Work on the investigation of organisms of ballast water and sediments of ships sailing on Russia-Japan and Russia-China lines was started in the Port of Vladivostok for the first time for the Far East seas of Russia. In total, 145 taxa, 37 microalgal species, 24 holoplankton species, 22 meroplankton taxa, and 10 meiofauna groups were revealed, 24 species of microscopic mycelia fungi were attributed, and 28 morphologically distinct bacterial stains were isolated. Potentially toxic microalgal species were found: the dinoflagellates Dinophysis acuminate and Prorocentrum cordatum and the diatom Pseudo-nitzschia pungens. The tropical-subtropical copepod Pseudocalanus inopinus was recorded in ballast water. Polychaete larvae of the Polydora genus with an unusual morphology, which were not occurring in the Peter the Great Bay previously, were recorded as probable southern migrants from the coastal waters of the southwest coast of Honshu Island. Live larvae of the hermit crab Diogenes nitidimanus were revealed in ballast water, supporting the possibility of introduction of this species in the Peter the Great Bay. Based on an analysis of the total number of colony-forming units of heterotroph microorganisms (within the order of 103–104 cells/ml), the ballast water of ships sailing on the Russia-Japan line was characterized as moderately polluted. The detection of Escherichia coli strains, exceeding the standards quoted in the International Convention by three times or more, showed the potential danger of a mass bioinvasion. Conditionally pathogenic and toxinogenic mycelial fungi, which are able to induce mycoses and mycotoxicoses in invertebrates and fishes, were isolated from ballast water. It was determined that ballast water of the “rusty” type was poorly suited for the existence of zoo- and phytoplankton forms. In the case of the construction of an oil terminal in the Peter the Great Bay, a sharp increase of the introduction of exotic species via the ballast water and foulings of tankers is inevitable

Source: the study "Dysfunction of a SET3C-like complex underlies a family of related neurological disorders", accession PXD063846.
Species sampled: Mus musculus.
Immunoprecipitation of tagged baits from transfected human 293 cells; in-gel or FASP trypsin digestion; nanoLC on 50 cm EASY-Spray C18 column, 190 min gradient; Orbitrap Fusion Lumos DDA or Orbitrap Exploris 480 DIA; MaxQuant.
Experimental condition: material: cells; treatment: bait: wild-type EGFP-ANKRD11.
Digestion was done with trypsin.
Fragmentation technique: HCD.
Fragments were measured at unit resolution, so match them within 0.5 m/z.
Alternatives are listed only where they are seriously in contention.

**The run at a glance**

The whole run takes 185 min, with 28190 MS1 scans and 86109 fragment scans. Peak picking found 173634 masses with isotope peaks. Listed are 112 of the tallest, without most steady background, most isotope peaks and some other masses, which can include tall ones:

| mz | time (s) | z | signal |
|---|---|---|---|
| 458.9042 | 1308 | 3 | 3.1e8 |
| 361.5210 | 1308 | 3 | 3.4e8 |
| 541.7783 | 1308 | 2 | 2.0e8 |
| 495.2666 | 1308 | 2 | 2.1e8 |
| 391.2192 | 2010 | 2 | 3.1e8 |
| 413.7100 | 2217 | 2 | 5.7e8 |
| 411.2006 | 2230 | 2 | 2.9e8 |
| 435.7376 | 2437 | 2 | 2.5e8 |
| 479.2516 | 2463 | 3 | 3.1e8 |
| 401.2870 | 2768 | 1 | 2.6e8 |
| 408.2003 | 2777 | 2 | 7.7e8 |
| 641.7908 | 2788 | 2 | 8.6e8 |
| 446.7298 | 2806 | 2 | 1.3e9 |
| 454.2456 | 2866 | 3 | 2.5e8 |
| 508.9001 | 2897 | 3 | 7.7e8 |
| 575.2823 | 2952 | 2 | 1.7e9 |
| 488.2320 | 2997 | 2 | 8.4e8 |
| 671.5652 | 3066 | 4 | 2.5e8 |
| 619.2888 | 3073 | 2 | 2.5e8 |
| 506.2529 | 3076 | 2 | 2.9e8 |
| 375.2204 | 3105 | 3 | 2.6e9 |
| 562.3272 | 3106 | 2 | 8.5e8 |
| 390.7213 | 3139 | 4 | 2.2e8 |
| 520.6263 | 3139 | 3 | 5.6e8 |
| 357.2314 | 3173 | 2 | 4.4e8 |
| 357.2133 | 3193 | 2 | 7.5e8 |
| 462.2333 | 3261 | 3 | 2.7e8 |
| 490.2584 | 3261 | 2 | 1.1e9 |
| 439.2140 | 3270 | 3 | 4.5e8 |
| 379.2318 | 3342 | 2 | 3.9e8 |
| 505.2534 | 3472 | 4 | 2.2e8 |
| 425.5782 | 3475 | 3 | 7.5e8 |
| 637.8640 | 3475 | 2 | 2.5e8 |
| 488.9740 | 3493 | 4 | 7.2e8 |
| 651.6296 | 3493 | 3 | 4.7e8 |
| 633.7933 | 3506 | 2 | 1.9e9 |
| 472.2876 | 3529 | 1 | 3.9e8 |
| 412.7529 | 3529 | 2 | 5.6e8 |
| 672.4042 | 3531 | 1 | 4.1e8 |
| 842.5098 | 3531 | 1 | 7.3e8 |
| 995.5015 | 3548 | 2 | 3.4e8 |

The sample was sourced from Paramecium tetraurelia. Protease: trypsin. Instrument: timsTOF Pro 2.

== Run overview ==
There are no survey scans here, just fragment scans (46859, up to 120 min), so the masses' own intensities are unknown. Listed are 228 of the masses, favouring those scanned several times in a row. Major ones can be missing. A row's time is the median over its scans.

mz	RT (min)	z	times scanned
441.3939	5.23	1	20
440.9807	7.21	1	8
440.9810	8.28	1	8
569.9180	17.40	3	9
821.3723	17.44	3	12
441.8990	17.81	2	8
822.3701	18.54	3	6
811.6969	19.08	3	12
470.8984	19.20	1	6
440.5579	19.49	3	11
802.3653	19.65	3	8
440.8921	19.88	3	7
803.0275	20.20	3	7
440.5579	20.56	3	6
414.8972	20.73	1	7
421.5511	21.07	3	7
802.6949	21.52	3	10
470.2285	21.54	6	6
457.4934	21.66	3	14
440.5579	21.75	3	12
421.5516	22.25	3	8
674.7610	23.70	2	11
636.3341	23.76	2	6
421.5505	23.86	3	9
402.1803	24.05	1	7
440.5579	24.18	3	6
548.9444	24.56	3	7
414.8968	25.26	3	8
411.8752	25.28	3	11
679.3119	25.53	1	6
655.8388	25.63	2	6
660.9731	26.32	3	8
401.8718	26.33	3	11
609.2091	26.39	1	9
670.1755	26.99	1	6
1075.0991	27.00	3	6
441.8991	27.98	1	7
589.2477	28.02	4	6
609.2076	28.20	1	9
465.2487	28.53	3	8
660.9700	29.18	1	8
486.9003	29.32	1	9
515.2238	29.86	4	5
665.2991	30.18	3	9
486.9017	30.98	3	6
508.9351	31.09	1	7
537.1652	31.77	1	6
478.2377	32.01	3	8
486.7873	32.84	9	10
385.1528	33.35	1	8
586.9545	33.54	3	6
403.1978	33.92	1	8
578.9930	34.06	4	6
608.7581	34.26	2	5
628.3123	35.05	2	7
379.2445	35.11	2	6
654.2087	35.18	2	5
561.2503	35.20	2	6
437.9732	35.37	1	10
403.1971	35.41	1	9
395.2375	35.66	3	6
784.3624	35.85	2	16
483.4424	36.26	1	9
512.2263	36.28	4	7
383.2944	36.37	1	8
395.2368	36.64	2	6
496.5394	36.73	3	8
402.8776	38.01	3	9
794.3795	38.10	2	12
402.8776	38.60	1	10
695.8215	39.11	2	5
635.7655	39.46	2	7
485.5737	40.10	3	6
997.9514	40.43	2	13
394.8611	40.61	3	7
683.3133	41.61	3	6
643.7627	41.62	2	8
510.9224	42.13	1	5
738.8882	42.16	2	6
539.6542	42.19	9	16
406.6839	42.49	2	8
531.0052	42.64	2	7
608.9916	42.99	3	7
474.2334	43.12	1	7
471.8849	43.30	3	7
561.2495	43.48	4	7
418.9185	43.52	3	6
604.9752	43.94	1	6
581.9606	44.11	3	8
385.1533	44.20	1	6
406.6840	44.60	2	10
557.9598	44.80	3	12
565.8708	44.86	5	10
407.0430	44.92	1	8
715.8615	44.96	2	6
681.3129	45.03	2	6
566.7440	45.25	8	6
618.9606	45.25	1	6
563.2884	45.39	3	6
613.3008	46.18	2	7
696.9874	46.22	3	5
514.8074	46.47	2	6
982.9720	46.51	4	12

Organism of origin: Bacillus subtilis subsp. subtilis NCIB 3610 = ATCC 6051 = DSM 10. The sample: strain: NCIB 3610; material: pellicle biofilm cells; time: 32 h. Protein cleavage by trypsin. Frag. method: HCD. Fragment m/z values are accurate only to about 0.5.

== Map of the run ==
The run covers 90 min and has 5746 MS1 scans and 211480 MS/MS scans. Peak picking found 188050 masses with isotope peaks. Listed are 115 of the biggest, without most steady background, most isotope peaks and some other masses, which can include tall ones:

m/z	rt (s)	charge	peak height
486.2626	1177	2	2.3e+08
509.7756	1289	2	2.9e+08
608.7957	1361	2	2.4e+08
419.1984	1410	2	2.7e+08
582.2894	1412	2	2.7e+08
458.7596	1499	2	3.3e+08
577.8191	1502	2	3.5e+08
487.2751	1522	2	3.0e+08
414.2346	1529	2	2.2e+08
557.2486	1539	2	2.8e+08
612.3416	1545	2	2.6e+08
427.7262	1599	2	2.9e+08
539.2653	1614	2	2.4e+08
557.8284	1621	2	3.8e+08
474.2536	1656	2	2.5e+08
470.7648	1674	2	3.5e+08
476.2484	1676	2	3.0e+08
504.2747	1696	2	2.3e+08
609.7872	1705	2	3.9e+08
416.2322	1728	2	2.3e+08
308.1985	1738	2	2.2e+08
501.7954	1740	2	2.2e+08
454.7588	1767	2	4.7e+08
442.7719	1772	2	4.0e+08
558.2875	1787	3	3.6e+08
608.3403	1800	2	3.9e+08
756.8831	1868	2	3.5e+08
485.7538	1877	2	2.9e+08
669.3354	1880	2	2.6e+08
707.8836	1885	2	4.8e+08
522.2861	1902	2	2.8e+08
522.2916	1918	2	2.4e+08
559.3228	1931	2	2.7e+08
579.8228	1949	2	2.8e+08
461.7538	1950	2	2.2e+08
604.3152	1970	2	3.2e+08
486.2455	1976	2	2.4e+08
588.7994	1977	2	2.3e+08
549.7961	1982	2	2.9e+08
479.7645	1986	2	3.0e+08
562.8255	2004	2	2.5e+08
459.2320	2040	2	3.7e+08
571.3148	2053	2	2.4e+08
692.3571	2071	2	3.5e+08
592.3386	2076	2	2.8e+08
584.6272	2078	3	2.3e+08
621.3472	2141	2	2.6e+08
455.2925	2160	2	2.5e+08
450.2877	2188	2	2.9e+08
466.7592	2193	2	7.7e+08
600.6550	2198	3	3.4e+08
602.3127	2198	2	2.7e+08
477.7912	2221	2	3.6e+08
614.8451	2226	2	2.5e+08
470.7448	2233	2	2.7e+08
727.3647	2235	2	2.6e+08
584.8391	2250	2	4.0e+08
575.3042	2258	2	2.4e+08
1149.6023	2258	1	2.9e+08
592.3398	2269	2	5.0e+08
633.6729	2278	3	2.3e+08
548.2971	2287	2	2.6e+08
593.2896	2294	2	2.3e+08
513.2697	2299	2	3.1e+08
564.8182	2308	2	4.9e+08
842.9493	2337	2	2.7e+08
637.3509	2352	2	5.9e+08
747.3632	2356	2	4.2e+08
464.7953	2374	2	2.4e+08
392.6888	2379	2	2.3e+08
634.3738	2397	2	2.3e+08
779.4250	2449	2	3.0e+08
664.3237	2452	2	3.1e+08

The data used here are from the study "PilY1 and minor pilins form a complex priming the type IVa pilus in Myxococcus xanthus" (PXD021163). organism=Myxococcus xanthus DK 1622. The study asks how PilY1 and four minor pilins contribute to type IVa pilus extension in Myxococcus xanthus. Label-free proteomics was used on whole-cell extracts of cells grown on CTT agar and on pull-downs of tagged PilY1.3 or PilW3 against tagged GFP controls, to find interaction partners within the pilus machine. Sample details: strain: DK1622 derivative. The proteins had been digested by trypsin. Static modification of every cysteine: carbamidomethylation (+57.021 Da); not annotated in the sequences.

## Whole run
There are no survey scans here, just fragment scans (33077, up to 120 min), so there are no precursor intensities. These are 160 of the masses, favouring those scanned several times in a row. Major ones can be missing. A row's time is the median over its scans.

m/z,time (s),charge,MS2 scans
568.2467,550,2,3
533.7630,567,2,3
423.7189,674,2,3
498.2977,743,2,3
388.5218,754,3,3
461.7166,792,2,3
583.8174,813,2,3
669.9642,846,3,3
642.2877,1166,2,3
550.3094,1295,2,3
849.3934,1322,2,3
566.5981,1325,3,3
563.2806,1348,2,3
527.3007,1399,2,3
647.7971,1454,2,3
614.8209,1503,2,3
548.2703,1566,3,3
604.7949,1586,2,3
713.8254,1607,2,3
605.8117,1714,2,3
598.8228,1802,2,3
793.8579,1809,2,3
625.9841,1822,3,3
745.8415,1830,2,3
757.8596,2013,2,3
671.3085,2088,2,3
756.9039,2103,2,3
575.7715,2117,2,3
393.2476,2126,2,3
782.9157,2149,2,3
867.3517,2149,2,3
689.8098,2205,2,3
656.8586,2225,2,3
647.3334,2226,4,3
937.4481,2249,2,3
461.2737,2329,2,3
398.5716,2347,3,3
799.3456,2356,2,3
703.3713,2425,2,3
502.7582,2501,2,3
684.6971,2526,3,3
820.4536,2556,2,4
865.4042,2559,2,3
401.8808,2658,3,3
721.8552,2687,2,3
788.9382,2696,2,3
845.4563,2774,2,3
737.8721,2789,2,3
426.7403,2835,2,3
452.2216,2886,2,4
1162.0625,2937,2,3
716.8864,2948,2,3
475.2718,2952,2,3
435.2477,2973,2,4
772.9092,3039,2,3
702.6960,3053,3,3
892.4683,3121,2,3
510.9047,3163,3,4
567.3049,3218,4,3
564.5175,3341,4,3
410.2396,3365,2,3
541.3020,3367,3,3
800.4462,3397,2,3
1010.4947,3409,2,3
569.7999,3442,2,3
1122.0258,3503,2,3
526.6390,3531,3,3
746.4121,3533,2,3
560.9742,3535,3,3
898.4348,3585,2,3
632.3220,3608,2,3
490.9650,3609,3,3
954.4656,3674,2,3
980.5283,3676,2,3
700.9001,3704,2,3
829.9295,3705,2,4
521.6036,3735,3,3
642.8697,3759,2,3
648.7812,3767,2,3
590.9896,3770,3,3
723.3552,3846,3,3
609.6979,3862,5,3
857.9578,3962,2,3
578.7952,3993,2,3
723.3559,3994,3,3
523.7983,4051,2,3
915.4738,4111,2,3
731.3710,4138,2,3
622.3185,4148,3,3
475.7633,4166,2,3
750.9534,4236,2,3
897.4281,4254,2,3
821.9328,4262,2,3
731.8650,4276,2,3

Russian Journal of Marine Biology – Springer Journals
Published: Mar 19, 2009
It’s your single place to instantly
discover and read the research
that matters to you.
Enjoy affordable access to
over 18 million articles from more than
15,000 peer-reviewed journals.
All for just $49/month
Query the DeepDyve database, plus search all of PubMed and Google Scholar seamlessly
Save any article or search result from DeepDyve, PubMed, and Google Scholar... all in one place.
Get unlimited, online access to over 18 million full-text articles from more than 15,000 scientific journals.
Read from thousands of the leading scholarly journals from SpringerNature, Elsevier, Wiley-Blackwell, Oxford University Press and more.
All the latest content is available, no embargo periods.
“Hi guys, I cannot tell you how much I love this resource. Incredible. I really believe you've hit the nail on the head with this site in regards to solving the research-purchase issue.”Daniel C.
“Whoa! It’s like Spotify but for academic articles.”@Phil_Robichaud
“I must say, @deepdyve is a fabulous solution to the independent researcher's problem of #access to #information.”@deepthiw
“My last article couldn't be possible without the platform @deepdyve that makes journal papers cheaper.”@JoseServera